By Michael Fournier and Mark J. PerryFor the last week or so, the US has been experiencing what some people have been calling “The Drought of 2016.”
A series of heavy rainfall events in recent weeks has created widespread drought conditions across much of the West and East, including the Midwest.
It has also prompted residents in California to try to mitigate their losses by using drought-resistant crops.
It’s not as if California has any natural reservoirs, but a few rivers and streams are currently flowing.
With the country still struggling with extreme weather, a number of US cities have tried to find creative ways to cope.
Here are a few of them:Los Angeles: The city of Los Angeles is preparing for a wet winter by using a blend of natural and artificial drought-resistance crops to create a natural hydroponic system that uses “rain water to make compost.”
According to the city’s website, the system will be “used to grow vegetables, fruits and vegetables to feed people, as well as to create compost to feed animals and plants.”
It will be used to raise animals, and “grow animals for the community.”
The city is also hoping to use the system to produce compost in “a variety of locations around Los Angeles” including “an industrial site, a residential facility, a park, a community center, and a warehouse.”
According to the Los Angeles Times, the city is currently looking to grow about 200,000 plants in the system, and hopes to be able to provide food to the community by the end of the year.
Los Angeles, CA (Photo: John Locher/AP)New Orleans: The Louisiana city is planning to use its newly opened “Ponderosa Park” to grow food and generate water to feed its citizens.
The city’s Department of Public Works said that, if all goes according to plan, it expects to be producing around 50,000 tons of food and more than 4,000 water pumps by the start of the new year.
The city will also be using “solar powered, solar water pumps” to provide water to the park’s residents, and will also use the park to grow crops.
In addition, the park will be using its own composting and composting plant to produce food, and to “generate fresh drinking water and clean wastewater to provide drinking water to residents.”
New Orleans is aiming to have a “ponderosa garden” of some 50,00 plants by the middle of January.
The garden will include about 500 varieties of vegetables, as “organic and sustainable.”
New Orleans, LA (Photo by Justin Sullivan/Getty Images)Atlanta: Atlanta is trying to grow “green houses” in its backyard, which will “become a living laboratory” to study the impact of climate change on plants.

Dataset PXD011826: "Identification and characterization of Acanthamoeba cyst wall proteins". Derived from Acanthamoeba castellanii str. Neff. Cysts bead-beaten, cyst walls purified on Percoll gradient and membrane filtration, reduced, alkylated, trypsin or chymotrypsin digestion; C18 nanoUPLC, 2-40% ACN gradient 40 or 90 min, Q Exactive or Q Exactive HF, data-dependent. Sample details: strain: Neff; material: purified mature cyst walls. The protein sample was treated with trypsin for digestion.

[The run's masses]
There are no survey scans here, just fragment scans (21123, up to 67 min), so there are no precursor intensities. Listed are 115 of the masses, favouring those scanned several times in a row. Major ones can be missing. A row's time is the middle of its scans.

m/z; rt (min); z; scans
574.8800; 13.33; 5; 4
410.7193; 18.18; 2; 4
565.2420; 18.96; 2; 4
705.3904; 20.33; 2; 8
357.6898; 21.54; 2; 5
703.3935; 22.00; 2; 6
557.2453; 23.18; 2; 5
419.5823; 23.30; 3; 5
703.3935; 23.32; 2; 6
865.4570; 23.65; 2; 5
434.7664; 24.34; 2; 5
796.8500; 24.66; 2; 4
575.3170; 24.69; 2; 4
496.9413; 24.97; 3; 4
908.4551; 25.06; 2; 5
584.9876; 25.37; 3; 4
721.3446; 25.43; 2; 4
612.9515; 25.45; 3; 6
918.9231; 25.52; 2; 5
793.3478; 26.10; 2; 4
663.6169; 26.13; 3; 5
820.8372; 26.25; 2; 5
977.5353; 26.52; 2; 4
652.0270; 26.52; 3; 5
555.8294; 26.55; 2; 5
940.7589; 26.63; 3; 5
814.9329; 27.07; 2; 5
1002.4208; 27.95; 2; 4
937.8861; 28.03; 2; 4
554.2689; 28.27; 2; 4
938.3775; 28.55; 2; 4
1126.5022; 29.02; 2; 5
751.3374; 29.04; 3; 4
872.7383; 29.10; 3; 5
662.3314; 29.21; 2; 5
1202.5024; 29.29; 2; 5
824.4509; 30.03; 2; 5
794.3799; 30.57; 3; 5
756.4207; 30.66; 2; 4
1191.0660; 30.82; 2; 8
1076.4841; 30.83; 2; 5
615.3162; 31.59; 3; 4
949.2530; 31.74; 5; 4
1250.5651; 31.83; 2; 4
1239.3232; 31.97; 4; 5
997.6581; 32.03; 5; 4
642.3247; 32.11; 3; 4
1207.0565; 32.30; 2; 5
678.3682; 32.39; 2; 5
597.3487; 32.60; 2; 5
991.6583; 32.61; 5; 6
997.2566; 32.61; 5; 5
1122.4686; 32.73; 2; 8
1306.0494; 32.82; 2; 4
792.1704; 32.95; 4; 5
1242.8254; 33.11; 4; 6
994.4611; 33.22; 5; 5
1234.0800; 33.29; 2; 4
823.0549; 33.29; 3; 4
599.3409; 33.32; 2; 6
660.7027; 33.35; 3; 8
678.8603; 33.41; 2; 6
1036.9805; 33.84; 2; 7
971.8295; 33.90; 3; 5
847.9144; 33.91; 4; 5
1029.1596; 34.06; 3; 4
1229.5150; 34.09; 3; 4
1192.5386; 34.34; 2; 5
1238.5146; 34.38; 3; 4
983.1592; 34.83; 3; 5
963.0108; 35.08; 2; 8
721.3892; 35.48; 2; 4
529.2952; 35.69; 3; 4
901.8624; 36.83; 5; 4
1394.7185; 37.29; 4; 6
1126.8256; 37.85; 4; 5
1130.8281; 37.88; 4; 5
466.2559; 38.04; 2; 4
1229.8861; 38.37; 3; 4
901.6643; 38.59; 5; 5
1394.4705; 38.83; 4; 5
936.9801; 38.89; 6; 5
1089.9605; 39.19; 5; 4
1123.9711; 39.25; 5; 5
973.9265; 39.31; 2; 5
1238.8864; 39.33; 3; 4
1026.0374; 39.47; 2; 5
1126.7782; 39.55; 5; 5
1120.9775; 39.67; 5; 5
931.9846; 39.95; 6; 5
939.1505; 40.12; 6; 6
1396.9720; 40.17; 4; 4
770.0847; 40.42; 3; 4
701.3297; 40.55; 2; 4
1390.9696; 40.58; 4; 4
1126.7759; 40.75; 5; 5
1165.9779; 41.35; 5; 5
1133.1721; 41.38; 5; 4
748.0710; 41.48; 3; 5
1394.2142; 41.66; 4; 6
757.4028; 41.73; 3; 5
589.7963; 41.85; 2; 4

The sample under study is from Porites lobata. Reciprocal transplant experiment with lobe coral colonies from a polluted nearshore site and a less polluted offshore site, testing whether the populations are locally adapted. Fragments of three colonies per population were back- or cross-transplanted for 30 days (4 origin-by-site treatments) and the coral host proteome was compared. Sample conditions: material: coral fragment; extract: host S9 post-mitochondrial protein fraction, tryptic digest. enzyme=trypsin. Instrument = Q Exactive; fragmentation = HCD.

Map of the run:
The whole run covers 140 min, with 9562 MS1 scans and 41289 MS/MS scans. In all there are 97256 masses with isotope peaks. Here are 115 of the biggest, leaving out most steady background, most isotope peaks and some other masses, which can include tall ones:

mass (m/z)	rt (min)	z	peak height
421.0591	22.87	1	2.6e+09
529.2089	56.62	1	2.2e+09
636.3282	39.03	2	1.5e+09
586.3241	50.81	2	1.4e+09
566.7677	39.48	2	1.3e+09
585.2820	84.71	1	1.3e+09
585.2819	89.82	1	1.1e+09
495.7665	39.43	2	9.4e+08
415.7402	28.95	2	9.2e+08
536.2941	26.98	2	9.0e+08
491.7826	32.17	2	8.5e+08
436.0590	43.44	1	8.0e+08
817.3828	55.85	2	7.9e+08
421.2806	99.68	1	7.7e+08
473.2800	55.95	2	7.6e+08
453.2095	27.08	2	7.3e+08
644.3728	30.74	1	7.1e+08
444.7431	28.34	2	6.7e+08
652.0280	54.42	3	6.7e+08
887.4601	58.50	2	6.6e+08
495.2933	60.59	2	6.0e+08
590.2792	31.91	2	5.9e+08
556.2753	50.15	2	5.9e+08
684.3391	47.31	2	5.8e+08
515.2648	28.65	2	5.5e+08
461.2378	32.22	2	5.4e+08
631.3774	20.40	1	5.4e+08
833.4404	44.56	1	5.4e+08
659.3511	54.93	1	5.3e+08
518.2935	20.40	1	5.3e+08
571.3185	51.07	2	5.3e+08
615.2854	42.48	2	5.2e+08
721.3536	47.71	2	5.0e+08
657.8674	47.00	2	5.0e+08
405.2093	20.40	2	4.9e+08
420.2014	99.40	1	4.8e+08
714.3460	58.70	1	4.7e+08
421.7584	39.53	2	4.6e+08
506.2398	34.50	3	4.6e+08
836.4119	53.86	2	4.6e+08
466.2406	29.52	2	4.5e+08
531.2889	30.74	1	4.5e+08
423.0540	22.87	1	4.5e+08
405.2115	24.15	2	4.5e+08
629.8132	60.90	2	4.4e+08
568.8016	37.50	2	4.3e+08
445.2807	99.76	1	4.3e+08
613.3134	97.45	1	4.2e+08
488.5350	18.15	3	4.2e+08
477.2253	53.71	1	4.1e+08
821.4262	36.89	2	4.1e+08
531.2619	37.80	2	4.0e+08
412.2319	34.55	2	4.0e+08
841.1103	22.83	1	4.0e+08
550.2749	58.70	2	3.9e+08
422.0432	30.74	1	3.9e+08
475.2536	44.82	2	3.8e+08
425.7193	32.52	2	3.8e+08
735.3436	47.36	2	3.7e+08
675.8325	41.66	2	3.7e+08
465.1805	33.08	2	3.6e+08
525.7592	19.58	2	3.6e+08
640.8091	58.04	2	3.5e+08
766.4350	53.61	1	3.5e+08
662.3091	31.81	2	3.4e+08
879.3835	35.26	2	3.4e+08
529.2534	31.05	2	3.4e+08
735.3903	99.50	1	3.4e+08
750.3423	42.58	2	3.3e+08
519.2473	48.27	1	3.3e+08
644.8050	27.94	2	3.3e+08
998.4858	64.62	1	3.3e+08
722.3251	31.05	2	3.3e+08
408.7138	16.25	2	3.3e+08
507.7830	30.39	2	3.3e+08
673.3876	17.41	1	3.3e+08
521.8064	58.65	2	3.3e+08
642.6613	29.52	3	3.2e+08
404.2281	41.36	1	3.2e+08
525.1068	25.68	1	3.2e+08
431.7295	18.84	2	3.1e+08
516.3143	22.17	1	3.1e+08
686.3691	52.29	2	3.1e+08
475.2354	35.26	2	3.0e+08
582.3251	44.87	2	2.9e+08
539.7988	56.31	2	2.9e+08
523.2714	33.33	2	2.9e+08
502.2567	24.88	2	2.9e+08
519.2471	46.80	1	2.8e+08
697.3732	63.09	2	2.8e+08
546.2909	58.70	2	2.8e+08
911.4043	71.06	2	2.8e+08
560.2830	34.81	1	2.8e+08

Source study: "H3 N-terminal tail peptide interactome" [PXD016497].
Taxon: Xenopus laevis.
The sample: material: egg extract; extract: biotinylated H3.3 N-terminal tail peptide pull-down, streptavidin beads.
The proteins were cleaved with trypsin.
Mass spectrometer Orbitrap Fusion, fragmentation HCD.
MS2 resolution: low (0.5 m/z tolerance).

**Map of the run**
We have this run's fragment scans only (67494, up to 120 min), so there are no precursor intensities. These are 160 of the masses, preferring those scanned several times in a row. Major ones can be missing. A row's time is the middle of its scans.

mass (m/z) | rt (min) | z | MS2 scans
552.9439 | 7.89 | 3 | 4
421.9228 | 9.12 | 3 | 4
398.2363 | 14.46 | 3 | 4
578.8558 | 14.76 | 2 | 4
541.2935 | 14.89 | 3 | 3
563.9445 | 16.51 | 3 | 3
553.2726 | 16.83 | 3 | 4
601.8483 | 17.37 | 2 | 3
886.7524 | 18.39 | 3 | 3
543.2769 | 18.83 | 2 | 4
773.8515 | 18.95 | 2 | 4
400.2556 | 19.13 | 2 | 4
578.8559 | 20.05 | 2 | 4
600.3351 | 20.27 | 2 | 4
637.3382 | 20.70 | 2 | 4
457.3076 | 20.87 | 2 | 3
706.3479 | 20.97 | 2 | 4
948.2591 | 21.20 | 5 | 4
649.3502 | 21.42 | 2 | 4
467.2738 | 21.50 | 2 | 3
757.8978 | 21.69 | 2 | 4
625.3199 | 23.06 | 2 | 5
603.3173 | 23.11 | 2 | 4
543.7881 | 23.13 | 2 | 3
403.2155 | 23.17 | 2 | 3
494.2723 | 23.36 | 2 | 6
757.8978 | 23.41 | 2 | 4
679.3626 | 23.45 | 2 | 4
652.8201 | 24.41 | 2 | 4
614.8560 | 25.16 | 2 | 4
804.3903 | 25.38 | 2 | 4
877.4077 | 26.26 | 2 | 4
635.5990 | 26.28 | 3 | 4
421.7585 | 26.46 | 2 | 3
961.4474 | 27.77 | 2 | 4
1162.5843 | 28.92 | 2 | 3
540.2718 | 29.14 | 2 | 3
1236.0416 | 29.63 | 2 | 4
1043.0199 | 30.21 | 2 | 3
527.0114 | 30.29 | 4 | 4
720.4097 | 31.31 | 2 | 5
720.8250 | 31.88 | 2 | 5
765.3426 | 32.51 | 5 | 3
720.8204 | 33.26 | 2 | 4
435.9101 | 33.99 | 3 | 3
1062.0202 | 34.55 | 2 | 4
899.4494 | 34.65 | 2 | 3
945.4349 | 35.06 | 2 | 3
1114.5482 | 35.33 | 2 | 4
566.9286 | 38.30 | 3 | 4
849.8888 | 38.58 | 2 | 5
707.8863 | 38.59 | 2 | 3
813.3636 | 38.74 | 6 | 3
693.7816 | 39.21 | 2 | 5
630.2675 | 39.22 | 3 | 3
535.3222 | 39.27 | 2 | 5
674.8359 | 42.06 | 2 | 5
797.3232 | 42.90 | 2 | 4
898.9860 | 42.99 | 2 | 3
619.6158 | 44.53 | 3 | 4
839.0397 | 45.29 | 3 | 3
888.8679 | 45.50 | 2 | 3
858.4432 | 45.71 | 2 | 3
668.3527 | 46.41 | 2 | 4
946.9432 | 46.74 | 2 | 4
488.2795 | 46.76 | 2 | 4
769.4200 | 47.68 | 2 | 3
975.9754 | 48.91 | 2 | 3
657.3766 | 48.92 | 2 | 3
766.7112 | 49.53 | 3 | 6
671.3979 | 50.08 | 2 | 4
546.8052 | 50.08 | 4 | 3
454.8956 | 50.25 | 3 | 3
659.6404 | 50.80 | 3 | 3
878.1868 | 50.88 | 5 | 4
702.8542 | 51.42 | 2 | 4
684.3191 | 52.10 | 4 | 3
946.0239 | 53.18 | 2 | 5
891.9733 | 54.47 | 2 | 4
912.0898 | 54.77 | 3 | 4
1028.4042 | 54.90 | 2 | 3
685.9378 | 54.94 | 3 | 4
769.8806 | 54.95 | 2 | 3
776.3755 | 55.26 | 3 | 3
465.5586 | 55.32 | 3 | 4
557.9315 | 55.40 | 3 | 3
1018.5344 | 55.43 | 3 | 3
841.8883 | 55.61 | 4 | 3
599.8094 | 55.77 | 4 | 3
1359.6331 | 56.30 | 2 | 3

In the first phase, the company is hoping to grow a greenhouse that will be able “to grow crops of various sizes and yield a variety of different yields, depending on the weather conditions.”
The greenhouse is also expected to be used for growing organic waste, which is a type of compost that can help mitigate the impact climate change can have on the environment.
Atlanta, GA (Photo credit: M. Spencer Green/Getty)Cleveland: The state of Ohio is planning on using its new water-rich “Ohio Water Hub” to supply water to people in the city of Cleveland, which has been grappling with a severe drought.
The Hub will use water collected by the city to “produce a compost pile” that will “reproduce water for the city, which then can be used as water for households and businesses.”
The company is aiming for a composted water supply of “up to 10,000 pounds per day.”
The city is hoping that the compost will “provide a sustainable water source for the area.”
Cleveland is also planning to plant an organic garden that is designed to grow various vegetables, including onions, broccoli, radishes, and corn.
The “Greenhouse” will also provide water for residents, which could be used in case of emergency.
ClevelAND, OH (Photo Credit: MANDEL NGAN/AFP/GettyImages)New York City: In an effort to provide people in New York City with water, the Department of Water Management is planning a “sustainable, green” “Green” Garden.
The idea is that people in certain parts of the city can purchase the garden from the City of New York.
The plan is to “plant gardens, trees, herbs, flowers, shrubs, flowerspots, and other natural plants” to create an “organic ecosystem for residents.”
The gardens will be planted at a number different locations in the borough, and some will be grown on rooftops.
The gardens will also “provides a means for residents to feed the animals they raise” in the Garden.
New York will also grow a “green” composting facility that will produce organic waste.
New York, NY (Photo